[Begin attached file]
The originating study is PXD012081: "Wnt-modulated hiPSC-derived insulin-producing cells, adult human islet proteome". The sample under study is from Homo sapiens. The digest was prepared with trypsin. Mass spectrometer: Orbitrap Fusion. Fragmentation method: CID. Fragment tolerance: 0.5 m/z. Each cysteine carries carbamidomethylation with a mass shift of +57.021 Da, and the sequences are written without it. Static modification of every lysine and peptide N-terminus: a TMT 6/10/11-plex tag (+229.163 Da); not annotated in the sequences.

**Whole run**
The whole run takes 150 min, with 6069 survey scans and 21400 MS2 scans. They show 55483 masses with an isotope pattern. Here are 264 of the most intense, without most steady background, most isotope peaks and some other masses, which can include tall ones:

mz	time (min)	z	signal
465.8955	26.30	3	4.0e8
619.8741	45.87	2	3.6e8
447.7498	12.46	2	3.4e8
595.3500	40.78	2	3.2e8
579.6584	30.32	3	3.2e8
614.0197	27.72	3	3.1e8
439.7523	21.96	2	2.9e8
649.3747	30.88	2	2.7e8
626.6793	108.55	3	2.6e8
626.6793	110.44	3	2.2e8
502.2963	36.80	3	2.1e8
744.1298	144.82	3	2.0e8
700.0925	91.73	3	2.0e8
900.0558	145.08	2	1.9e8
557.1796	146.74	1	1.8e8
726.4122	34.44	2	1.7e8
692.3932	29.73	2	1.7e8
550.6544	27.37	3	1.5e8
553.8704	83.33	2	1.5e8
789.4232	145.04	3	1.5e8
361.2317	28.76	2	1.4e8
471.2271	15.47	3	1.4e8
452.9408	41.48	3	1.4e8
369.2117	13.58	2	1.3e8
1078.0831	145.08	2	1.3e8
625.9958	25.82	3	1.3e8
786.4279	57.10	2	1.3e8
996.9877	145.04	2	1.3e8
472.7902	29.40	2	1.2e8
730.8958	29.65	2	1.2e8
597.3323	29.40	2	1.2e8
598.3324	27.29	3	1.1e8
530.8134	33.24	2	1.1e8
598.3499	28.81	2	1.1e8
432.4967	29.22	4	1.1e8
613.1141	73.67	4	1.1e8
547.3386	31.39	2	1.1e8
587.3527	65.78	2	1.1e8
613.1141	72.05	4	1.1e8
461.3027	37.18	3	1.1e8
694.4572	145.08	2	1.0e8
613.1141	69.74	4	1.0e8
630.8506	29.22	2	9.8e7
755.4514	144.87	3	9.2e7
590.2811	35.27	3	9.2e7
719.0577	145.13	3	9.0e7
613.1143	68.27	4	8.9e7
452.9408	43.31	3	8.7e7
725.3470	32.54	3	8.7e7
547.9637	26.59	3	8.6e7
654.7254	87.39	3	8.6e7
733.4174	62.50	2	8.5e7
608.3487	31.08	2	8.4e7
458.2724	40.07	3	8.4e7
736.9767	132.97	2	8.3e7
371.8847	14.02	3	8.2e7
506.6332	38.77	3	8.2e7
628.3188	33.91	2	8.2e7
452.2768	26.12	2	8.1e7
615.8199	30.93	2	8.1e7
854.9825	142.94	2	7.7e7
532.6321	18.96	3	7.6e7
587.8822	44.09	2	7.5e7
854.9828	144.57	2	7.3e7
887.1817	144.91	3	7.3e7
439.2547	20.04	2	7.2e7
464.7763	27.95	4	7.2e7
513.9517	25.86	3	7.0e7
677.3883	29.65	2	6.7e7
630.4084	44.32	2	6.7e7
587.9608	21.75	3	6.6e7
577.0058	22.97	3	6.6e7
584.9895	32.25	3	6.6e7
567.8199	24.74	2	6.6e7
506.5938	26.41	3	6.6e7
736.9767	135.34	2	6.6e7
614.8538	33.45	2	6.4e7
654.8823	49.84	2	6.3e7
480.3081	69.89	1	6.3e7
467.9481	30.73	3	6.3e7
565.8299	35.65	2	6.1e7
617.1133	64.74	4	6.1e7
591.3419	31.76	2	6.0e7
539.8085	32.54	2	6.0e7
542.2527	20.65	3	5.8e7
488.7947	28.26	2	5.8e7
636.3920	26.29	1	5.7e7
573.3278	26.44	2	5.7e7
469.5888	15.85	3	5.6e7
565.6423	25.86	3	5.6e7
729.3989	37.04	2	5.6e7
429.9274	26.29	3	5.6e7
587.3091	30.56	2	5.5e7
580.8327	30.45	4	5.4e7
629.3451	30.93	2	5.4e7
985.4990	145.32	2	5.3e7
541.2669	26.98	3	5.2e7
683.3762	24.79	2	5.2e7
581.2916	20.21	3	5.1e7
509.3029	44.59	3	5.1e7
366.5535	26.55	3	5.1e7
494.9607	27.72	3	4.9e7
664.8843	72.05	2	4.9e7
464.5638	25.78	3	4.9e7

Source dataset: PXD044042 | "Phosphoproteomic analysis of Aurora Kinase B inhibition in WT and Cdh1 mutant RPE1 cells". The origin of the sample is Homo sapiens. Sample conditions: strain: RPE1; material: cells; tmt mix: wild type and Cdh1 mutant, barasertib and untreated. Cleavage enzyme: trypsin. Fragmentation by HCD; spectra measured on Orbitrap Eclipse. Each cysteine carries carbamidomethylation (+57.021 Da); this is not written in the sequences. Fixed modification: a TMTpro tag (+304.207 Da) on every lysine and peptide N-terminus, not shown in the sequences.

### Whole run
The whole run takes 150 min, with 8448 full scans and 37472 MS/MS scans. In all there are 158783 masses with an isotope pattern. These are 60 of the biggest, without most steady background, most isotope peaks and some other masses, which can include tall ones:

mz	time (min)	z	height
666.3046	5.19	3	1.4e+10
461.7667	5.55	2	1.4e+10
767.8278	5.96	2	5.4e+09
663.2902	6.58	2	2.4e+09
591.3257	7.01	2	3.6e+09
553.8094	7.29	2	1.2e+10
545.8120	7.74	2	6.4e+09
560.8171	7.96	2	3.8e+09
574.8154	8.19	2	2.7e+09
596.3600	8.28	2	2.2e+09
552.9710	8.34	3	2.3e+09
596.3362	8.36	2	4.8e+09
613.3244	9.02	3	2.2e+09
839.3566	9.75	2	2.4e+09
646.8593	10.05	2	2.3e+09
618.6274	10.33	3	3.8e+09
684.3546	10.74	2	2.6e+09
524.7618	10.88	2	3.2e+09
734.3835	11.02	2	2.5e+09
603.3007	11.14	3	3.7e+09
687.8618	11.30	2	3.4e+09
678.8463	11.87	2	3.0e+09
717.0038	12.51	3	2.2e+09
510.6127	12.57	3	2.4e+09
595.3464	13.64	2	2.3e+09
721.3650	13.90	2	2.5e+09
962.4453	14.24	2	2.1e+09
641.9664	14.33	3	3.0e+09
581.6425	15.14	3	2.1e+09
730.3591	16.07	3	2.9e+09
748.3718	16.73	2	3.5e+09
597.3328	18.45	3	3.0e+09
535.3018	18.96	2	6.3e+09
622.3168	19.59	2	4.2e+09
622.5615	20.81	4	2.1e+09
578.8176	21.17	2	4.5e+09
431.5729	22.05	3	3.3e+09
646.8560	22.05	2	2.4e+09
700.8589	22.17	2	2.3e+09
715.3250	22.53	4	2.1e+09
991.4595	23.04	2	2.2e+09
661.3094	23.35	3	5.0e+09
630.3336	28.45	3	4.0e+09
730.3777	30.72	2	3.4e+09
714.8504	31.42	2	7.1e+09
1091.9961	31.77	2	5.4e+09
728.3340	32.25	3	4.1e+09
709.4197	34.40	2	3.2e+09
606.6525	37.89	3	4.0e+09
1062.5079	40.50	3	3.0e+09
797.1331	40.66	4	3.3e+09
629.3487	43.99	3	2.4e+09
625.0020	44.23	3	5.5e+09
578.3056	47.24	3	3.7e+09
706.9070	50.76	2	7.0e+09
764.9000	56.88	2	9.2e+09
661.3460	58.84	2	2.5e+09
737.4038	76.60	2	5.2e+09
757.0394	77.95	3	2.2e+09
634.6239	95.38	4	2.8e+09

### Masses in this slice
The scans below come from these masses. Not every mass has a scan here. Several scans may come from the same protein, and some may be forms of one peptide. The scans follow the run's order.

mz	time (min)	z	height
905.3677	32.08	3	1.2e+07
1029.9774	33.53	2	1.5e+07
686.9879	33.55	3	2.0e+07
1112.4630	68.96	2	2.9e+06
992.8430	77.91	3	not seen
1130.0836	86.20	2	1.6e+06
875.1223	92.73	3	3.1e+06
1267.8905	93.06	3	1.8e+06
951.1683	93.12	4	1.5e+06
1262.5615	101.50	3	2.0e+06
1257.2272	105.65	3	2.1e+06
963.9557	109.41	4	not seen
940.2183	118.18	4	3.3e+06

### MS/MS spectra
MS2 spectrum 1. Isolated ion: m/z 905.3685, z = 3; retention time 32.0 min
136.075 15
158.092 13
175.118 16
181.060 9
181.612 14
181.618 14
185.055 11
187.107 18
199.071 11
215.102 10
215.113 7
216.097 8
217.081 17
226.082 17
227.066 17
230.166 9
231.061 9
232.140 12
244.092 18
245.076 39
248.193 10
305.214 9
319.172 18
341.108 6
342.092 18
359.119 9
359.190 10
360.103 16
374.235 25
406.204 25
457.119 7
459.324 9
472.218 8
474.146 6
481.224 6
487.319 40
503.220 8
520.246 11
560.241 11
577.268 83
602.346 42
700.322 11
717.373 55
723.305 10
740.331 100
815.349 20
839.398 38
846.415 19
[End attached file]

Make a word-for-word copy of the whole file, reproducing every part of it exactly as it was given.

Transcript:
The originating study is PXD012081: "Wnt-modulated hiPSC-derived insulin-producing cells, adult human islet proteome". The sample under study is from Homo sapiens. The digest was prepared with trypsin. Mass spectrometer: Orbitrap Fusion. Fragmentation method: CID. Fragment tolerance: 0.5 m/z. Each cysteine carries carbamidomethylation with a mass shift of +57.021 Da, and the sequences are written without it. Static modification of every lysine and peptide N-terminus: a TMT 6/10/11-plex tag (+229.163 Da); not annotated in the sequences.

**Whole run**
The whole run takes 150 min, with 6069 survey scans and 21400 MS2 scans. They show 55483 masses with an isotope pattern. Here are 264 of the most intense, without most steady background, most isotope peaks and some other masses, which can include tall ones:

mz	time (min)	z	signal
465.8955	26.30	3	4.0e8
619.8741	45.87	2	3.6e8
447.7498	12.46	2	3.4e8
595.3500	40.78	2	3.2e8
579.6584	30.32	3	3.2e8
614.0197	27.72	3	3.1e8
439.7523	21.96	2	2.9e8
649.3747	30.88	2	2.7e8
626.6793	108.55	3	2.6e8
626.6793	110.44	3	2.2e8
502.2963	36.80	3	2.1e8
744.1298	144.82	3	2.0e8
700.0925	91.73	3	2.0e8
900.0558	145.08	2	1.9e8
557.1796	146.74	1	1.8e8
726.4122	34.44	2	1.7e8
692.3932	29.73	2	1.7e8
550.6544	27.37	3	1.5e8
553.8704	83.33	2	1.5e8
789.4232	145.04	3	1.5e8
361.2317	28.76	2	1.4e8
471.2271	15.47	3	1.4e8
452.9408	41.48	3	1.4e8
369.2117	13.58	2	1.3e8
1078.0831	145.08	2	1.3e8
625.9958	25.82	3	1.3e8
786.4279	57.10	2	1.3e8
996.9877	145.04	2	1.3e8
472.7902	29.40	2	1.2e8
730.8958	29.65	2	1.2e8
597.3323	29.40	2	1.2e8
598.3324	27.29	3	1.1e8
530.8134	33.24	2	1.1e8
598.3499	28.81	2	1.1e8
432.4967	29.22	4	1.1e8
613.1141	73.67	4	1.1e8
547.3386	31.39	2	1.1e8
587.3527	65.78	2	1.1e8
613.1141	72.05	4	1.1e8
461.3027	37.18	3	1.1e8
694.4572	145.08	2	1.0e8
613.1141	69.74	4	1.0e8
630.8506	29.22	2	9.8e7
755.4514	144.87	3	9.2e7
590.2811	35.27	3	9.2e7
719.0577	145.13	3	9.0e7
613.1143	68.27	4	8.9e7
452.9408	43.31	3	8.7e7
725.3470	32.54	3	8.7e7
547.9637	26.59	3	8.6e7
654.7254	87.39	3	8.6e7
733.4174	62.50	2	8.5e7
608.3487	31.08	2	8.4e7
458.2724	40.07	3	8.4e7
736.9767	132.97	2	8.3e7
371.8847	14.02	3	8.2e7
506.6332	38.77	3	8.2e7
628.3188	33.91	2	8.2e7
452.2768	26.12	2	8.1e7
615.8199	30.93	2	8.1e7
854.9825	142.94	2	7.7e7
532.6321	18.96	3	7.6e7
587.8822	44.09	2	7.5e7
854.9828	144.57	2	7.3e7
887.1817	144.91	3	7.3e7
439.2547	20.04	2	7.2e7
464.7763	27.95	4	7.2e7
513.9517	25.86	3	7.0e7
677.3883	29.65	2	6.7e7
630.4084	44.32	2	6.7e7
587.9608	21.75	3	6.6e7
577.0058	22.97	3	6.6e7
584.9895	32.25	3	6.6e7
567.8199	24.74	2	6.6e7
506.5938	26.41	3	6.6e7
736.9767	135.34	2	6.6e7
614.8538	33.45	2	6.4e7
654.8823	49.84	2	6.3e7
480.3081	69.89	1	6.3e7
467.9481	30.73	3	6.3e7
565.8299	35.65	2	6.1e7
617.1133	64.74	4	6.1e7
591.3419	31.76	2	6.0e7
539.8085	32.54	2	6.0e7
542.2527	20.65	3	5.8e7
488.7947	28.26	2	5.8e7
636.3920	26.29	1	5.7e7
573.3278	26.44	2	5.7e7
469.5888	15.85	3	5.6e7
565.6423	25.86	3	5.6e7
729.3989	37.04	2	5.6e7
429.9274	26.29	3	5.6e7
587.3091	30.56	2	5.5e7
580.8327	30.45	4	5.4e7
629.3451	30.93	2	5.4e7
985.4990	145.32	2	5.3e7
541.2669	26.98	3	5.2e7
683.3762	24.79	2	5.2e7
581.2916	20.21	3	5.1e7
509.3029	44.59	3	5.1e7
366.5535	26.55	3	5.1e7
494.9607	27.72	3	4.9e7
664.8843	72.05	2	4.9e7
464.5638	25.78	3	4.9e7

Source dataset: PXD044042 | "Phosphoproteomic analysis of Aurora Kinase B inhibition in WT and Cdh1 mutant RPE1 cells". The origin of the sample is Homo sapiens. Sample conditions: strain: RPE1; material: cells; tmt mix: wild type and Cdh1 mutant, barasertib and untreated. Cleavage enzyme: trypsin. Fragmentation by HCD; spectra measured on Orbitrap Eclipse. Each cysteine carries carbamidomethylation (+57.021 Da); this is not written in the sequences. Fixed modification: a TMTpro tag (+304.207 Da) on every lysine and peptide N-terminus, not shown in the sequences.

### Whole run
The whole run takes 150 min, with 8448 full scans and 37472 MS/MS scans. In all there are 158783 masses with an isotope pattern. These are 60 of the biggest, without most steady background, most isotope peaks and some other masses, which can include tall ones:

mz	time (min)	z	height
666.3046	5.19	3	1.4e+10
461.7667	5.55	2	1.4e+10
767.8278	5.96	2	5.4e+09
663.2902	6.58	2	2.4e+09
591.3257	7.01	2	3.6e+09
553.8094	7.29	2	1.2e+10
545.8120	7.74	2	6.4e+09
560.8171	7.96	2	3.8e+09
574.8154	8.19	2	2.7e+09
596.3600	8.28	2	2.2e+09
552.9710	8.34	3	2.3e+09
596.3362	8.36	2	4.8e+09
613.3244	9.02	3	2.2e+09
839.3566	9.75	2	2.4e+09
646.8593	10.05	2	2.3e+09
618.6274	10.33	3	3.8e+09
684.3546	10.74	2	2.6e+09
524.7618	10.88	2	3.2e+09
734.3835	11.02	2	2.5e+09
603.3007	11.14	3	3.7e+09
687.8618	11.30	2	3.4e+09
678.8463	11.87	2	3.0e+09
717.0038	12.51	3	2.2e+09
510.6127	12.57	3	2.4e+09
595.3464	13.64	2	2.3e+09
721.3650	13.90	2	2.5e+09
962.4453	14.24	2	2.1e+09
641.9664	14.33	3	3.0e+09
581.6425	15.14	3	2.1e+09
730.3591	16.07	3	2.9e+09
748.3718	16.73	2	3.5e+09
597.3328	18.45	3	3.0e+09
535.3018	18.96	2	6.3e+09
622.3168	19.59	2	4.2e+09
622.5615	20.81	4	2.1e+09
578.8176	21.17	2	4.5e+09
431.5729	22.05	3	3.3e+09
646.8560	22.05	2	2.4e+09
700.8589	22.17	2	2.3e+09
715.3250	22.53	4	2.1e+09
991.4595	23.04	2	2.2e+09
661.3094	23.35	3	5.0e+09
630.3336	28.45	3	4.0e+09
730.3777	30.72	2	3.4e+09
714.8504	31.42	2	7.1e+09
1091.9961	31.77	2	5.4e+09
728.3340	32.25	3	4.1e+09
709.4197	34.40	2	3.2e+09
606.6525	37.89	3	4.0e+09
1062.5079	40.50	3	3.0e+09
797.1331	40.66	4	3.3e+09
629.3487	43.99	3	2.4e+09
625.0020	44.23	3	5.5e+09
578.3056	47.24	3	3.7e+09
706.9070	50.76	2	7.0e+09
764.9000	56.88	2	9.2e+09
661.3460	58.84	2	2.5e+09
737.4038	76.60	2	5.2e+09
757.0394	77.95	3	2.2e+09
634.6239	95.38	4	2.8e+09

### Masses in this slice
The scans below come from these masses. Not every mass has a scan here. Several scans may come from the same protein, and some may be forms of one peptide. The scans follow the run's order.

mz	time (min)	z	height
905.3677	32.08	3	1.2e+07
1029.9774	33.53	2	1.5e+07
686.9879	33.55	3	2.0e+07
1112.4630	68.96	2	2.9e+06
992.8430	77.91	3	not seen
1130.0836	86.20	2	1.6e+06
875.1223	92.73	3	3.1e+06
1267.8905	93.06	3	1.8e+06
951.1683	93.12	4	1.5e+06
1262.5615	101.50	3	2.0e+06
1257.2272	105.65	3	2.1e+06
963.9557	109.41	4	not seen
940.2183	118.18	4	3.3e+06

### MS/MS spectra
MS2 spectrum 1. Isolated ion: m/z 905.3685, z = 3; retention time 32.0 min
136.075 15
158.092 13
175.118 16
181.060 9
181.612 14
181.618 14
185.055 11
187.107 18
199.071 11
215.102 10
215.113 7
216.097 8
217.081 17
226.082 17
227.066 17
230.166 9
231.061 9
232.140 12
244.092 18
245.076 39
248.193 10
305.214 9
319.172 18
341.108 6
342.092 18
359.119 9
359.190 10
360.103 16
374.235 25
406.204 25
457.119 7
459.324 9
472.218 8
474.146 6
481.224 6
487.319 40
503.220 8
520.246 11
560.241 11
577.268 83
602.346 42
700.322 11
717.373 55
723.305 10
740.331 100
815.349 20
839.398 38
846.415 19